Google’s debut of a new AI-powered search bot got off to a bumpy start after it shared inaccurate information in a promotional video, wobbling investors’ confidence.
Google parent Alphabet lost $100bn in market value on Wednesday, feeding worries that it is losing ground to rival Microsoft. Alphabet shares, which slid as much as 9% during regular trading, were flat after hours. Microsoft shares rose about 3% before paring gains. They were also flat in post-market trading.
Google’s woes began after Reuters reported an error in its advertisement for chatbot Bard, which debuted on Monday.
Alphabet posted a short gif video of Bard in action via Twitter, promising it would help simplify complex topics, but it instead delivered an inaccurate answer.
In the advertisement, Bard is given the prompt: “What new discoveries from the James Webb Space Telescope (JWST) can I tell my 9-year old about?” Bard responds with a number of answers, including one suggesting the JWST was used to take the very first pictures of a planet outside the Earth’s solar system, or exoplanets. The first pictures of exoplanets were, however, taken by the European Southern Observatory’s Very Large Telescope (VLT) in 2004, as confirmed by Nasa.
At the time of writing, the Bard ad had been viewed on Twitter more than a million times.
Bard’s error was discovered just before a presentation by Google that also failed to dazzle investors.
“This highlights the importance of a rigorous testing process, something that we’re kicking off this week with our trusted tester program,” a Google spokesperson said. “We’ll combine external feedback with our own internal testing to make sure Bard’s responses meet a high bar for quality, safety and groundedness in real-world information.”
In contrast, OpenAI, a startup Microsoft is backing with around $10bn, introduced software in November that has wowed consumers and become a fixation in Silicon Valley circles for its surprisingly accurate and well-written answers to simple prompts.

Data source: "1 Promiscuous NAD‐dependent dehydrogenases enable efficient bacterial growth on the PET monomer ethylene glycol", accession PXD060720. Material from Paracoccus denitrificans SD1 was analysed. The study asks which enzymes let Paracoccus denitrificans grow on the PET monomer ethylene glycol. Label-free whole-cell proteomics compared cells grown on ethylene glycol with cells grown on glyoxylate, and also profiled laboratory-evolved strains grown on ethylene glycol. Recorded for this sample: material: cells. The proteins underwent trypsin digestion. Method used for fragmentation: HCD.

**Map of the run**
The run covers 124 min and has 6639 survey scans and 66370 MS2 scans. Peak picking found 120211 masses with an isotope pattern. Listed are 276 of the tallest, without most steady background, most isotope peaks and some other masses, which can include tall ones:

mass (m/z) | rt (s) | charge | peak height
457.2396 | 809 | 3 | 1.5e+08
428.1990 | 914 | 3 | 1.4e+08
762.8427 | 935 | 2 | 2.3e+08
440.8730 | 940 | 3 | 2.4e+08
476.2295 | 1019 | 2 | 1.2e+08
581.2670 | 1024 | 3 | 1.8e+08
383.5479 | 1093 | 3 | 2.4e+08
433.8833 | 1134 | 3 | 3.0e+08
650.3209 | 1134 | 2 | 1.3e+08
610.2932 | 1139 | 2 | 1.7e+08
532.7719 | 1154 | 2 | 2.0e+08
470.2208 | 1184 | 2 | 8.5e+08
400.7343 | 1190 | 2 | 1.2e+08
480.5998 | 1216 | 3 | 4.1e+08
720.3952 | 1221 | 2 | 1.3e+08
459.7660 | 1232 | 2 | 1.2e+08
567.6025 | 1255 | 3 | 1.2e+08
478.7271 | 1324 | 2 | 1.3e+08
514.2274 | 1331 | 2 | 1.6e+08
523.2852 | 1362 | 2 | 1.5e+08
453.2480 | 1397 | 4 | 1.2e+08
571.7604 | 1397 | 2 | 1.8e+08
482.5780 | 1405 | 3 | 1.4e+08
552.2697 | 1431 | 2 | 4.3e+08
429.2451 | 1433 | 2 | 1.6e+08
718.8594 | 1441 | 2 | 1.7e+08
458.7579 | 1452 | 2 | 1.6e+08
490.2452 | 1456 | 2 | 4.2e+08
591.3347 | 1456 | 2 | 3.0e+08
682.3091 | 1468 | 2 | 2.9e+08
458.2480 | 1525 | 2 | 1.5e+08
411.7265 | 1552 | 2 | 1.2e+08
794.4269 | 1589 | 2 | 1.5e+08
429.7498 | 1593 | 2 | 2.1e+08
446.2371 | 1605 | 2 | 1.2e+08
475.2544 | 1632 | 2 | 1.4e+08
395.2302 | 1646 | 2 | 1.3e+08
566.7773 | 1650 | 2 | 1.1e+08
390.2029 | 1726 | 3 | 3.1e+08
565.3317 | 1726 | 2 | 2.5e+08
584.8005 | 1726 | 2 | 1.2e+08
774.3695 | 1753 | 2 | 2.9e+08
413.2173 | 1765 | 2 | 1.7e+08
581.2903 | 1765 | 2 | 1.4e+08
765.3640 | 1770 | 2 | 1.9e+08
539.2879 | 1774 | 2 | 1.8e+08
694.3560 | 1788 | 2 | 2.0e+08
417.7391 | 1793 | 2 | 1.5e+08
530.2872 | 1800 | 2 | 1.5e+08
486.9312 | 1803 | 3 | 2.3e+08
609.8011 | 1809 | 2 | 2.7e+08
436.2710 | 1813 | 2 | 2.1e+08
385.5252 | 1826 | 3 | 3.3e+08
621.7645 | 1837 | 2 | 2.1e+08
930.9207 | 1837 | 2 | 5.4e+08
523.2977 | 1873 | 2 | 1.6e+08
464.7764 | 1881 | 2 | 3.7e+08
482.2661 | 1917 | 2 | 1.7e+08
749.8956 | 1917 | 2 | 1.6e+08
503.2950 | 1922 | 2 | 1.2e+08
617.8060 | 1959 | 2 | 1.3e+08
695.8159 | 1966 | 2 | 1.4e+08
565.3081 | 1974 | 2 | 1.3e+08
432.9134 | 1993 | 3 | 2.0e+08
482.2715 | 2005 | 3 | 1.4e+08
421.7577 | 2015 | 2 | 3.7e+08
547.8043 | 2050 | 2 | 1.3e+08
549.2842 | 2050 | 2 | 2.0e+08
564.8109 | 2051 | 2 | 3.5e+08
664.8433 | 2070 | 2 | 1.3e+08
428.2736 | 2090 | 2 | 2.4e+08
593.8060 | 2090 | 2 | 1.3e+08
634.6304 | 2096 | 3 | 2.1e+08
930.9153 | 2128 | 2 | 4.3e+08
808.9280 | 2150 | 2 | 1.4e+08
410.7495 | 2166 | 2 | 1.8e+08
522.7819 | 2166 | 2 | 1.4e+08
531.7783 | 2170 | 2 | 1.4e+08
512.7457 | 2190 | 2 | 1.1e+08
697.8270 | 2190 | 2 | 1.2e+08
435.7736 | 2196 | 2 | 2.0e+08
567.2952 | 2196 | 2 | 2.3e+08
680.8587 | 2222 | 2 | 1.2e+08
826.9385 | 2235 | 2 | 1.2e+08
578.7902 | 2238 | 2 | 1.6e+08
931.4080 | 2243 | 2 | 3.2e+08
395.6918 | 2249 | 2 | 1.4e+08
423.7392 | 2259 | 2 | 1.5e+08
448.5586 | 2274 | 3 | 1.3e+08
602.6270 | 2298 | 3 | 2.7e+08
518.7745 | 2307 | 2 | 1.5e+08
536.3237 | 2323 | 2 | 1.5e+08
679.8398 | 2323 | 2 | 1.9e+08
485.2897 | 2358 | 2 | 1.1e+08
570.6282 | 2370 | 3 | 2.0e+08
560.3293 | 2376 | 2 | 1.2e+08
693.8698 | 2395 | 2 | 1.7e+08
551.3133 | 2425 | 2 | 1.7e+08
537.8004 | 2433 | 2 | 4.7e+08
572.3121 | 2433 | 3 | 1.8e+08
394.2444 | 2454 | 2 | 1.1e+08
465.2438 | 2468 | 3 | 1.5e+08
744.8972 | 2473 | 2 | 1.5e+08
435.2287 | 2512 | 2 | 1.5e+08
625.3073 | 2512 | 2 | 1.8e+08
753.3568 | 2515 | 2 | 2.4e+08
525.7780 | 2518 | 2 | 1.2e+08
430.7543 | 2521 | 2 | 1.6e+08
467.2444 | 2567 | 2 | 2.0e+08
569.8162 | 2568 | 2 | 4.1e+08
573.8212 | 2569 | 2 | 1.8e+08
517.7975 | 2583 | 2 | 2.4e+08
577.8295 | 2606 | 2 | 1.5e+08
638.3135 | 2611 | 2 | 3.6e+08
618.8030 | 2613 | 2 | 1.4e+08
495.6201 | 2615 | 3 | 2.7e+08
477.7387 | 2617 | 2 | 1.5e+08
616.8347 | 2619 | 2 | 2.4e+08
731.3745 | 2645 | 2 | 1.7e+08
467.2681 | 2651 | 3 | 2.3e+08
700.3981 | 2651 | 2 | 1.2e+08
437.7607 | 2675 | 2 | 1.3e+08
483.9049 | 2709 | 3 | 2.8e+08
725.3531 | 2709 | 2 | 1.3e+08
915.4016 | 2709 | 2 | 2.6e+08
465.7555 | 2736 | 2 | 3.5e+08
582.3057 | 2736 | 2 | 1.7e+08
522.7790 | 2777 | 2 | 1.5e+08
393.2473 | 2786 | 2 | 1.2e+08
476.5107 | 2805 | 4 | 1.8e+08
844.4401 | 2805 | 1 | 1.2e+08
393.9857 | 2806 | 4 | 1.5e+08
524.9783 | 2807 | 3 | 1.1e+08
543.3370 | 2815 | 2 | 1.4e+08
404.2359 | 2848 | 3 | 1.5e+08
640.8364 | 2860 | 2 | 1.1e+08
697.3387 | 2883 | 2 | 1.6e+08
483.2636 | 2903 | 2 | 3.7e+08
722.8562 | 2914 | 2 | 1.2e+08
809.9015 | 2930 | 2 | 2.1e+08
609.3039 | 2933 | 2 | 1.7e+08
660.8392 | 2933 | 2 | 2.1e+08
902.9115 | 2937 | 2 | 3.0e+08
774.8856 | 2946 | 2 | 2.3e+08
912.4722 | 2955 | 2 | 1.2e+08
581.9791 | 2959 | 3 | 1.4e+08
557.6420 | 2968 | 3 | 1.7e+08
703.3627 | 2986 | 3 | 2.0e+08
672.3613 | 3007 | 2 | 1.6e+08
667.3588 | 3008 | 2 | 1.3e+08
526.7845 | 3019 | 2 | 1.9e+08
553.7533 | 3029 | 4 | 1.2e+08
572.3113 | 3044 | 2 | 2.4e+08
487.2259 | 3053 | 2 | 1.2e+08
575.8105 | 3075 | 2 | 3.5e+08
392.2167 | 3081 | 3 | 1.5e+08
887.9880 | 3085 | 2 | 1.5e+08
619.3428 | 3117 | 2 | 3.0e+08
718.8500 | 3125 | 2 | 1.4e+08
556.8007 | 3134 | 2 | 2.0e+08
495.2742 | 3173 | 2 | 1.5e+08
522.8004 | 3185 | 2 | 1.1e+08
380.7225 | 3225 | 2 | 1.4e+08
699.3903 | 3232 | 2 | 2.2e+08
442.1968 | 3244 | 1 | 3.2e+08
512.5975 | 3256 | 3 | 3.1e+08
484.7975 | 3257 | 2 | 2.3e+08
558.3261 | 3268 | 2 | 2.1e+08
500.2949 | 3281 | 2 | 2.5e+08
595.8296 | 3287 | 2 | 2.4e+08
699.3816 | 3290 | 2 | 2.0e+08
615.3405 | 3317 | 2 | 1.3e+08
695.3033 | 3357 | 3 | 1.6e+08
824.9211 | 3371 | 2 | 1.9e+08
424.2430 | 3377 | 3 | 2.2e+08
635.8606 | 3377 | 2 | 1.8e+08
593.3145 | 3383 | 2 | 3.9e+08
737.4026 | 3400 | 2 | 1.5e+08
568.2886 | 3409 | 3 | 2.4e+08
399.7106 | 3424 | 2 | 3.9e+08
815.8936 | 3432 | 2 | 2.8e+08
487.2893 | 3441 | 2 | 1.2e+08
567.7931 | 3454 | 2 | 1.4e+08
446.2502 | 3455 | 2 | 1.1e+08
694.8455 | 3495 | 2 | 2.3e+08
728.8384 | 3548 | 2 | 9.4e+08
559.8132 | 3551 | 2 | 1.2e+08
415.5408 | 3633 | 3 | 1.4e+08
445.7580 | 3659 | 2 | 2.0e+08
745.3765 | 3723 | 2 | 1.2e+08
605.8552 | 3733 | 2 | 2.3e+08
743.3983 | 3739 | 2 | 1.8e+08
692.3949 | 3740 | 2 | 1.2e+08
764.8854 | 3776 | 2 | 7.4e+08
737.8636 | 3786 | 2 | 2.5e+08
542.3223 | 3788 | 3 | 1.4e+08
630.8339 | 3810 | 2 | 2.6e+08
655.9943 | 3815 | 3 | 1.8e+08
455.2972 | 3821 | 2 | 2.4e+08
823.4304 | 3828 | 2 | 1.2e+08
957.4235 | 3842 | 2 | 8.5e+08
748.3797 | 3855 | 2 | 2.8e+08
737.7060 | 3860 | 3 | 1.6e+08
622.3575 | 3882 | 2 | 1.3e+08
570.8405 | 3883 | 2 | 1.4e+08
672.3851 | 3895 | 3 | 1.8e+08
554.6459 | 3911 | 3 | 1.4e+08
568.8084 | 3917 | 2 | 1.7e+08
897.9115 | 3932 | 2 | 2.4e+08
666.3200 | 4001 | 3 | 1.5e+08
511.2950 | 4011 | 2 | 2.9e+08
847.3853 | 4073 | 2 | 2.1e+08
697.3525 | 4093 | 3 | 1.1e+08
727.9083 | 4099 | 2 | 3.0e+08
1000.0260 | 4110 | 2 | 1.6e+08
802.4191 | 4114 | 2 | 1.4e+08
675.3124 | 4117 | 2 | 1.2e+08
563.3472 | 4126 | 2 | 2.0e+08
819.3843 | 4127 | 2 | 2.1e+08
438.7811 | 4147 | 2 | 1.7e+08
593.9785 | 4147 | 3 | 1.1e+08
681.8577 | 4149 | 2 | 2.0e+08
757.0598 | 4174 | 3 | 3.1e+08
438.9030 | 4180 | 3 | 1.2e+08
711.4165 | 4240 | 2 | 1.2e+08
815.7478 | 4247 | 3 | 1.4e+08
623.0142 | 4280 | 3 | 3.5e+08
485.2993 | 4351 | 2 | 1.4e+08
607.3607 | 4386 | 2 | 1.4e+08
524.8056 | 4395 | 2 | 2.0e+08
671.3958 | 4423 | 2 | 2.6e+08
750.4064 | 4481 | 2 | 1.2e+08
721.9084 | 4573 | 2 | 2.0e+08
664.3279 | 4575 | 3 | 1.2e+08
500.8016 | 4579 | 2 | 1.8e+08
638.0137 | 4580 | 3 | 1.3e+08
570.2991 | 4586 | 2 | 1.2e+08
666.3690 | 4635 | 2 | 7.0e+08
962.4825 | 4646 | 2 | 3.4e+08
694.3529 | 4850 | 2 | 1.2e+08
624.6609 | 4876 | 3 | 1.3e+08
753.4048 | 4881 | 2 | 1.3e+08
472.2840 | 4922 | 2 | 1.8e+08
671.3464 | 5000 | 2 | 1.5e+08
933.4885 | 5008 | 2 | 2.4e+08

Google’s live-streamed presentation on Wednesday morning did not include details of how and when it would integrate Bard into its core search function. A day earlier, Microsoft held an event in which it announced that it had already released to the public a version of its Bing search with ChatGPT functions integrated.
Gil Luria, senior software analyst at DA Davidson, said: “While Google has been a leader in AI innovation over the last several years, they seemed to have fallen asleep on implementing this technology into their search product.
“Google has been scrambling over the last few weeks to catch up on search and that caused the announcement yesterday (Tuesday) to be rushed and the embarrassing mess up of posting a wrong answer during their demo.”
Alphabet is coming off a disappointing fourth quarter as advertisers cut spending.
The search and advertising giant is moving quickly to keep pace with OpenAI and rivals, reportedly bringing in founders Sergey Brin and Larry Page to accelerate its efforts.
“People are starting to question: is Microsoft going to be a formidable competitor now against Google’s really bread-and-butter business,” said King Lip, chief strategist at Baker Avenue Wealth Management, which owns Alphabet and Microsoft shares.
Lip cautioned, though, that concerns about Alphabet may be overblown, saying: “I think still Bing is a far, far cry away from Google’s search capabilities.”
The new ChatGPT software has injected excitement into technology firms after tens of thousands of job cuts in recent weeks and executive pledges to pare back on so-called moonshot projects. AI has become a fixation for tech executives who have mentioned it as much as six times more often on recent earnings calls than in prior quarters, Reuters found.
The appeal of AI-driven search is that it could spit out results in plain language, rather than in a list of links, which could make browsing faster and more efficient. It remains unclear what impact that might have on targeted advertising, the backbone of search engines such as Google.
Chatbot AI systems also carry risks for corporations because of inherent biases in their algorithms that can skew results, sexualise images or even plagiarise, as consumers testing the service have discovered. Microsoft, for instance, released a chatbot on Twitter in 2016 that quickly began generating racist content before being shut down. And an AI used by news site CNET was found to produce factually incorrect or plagiarised stories.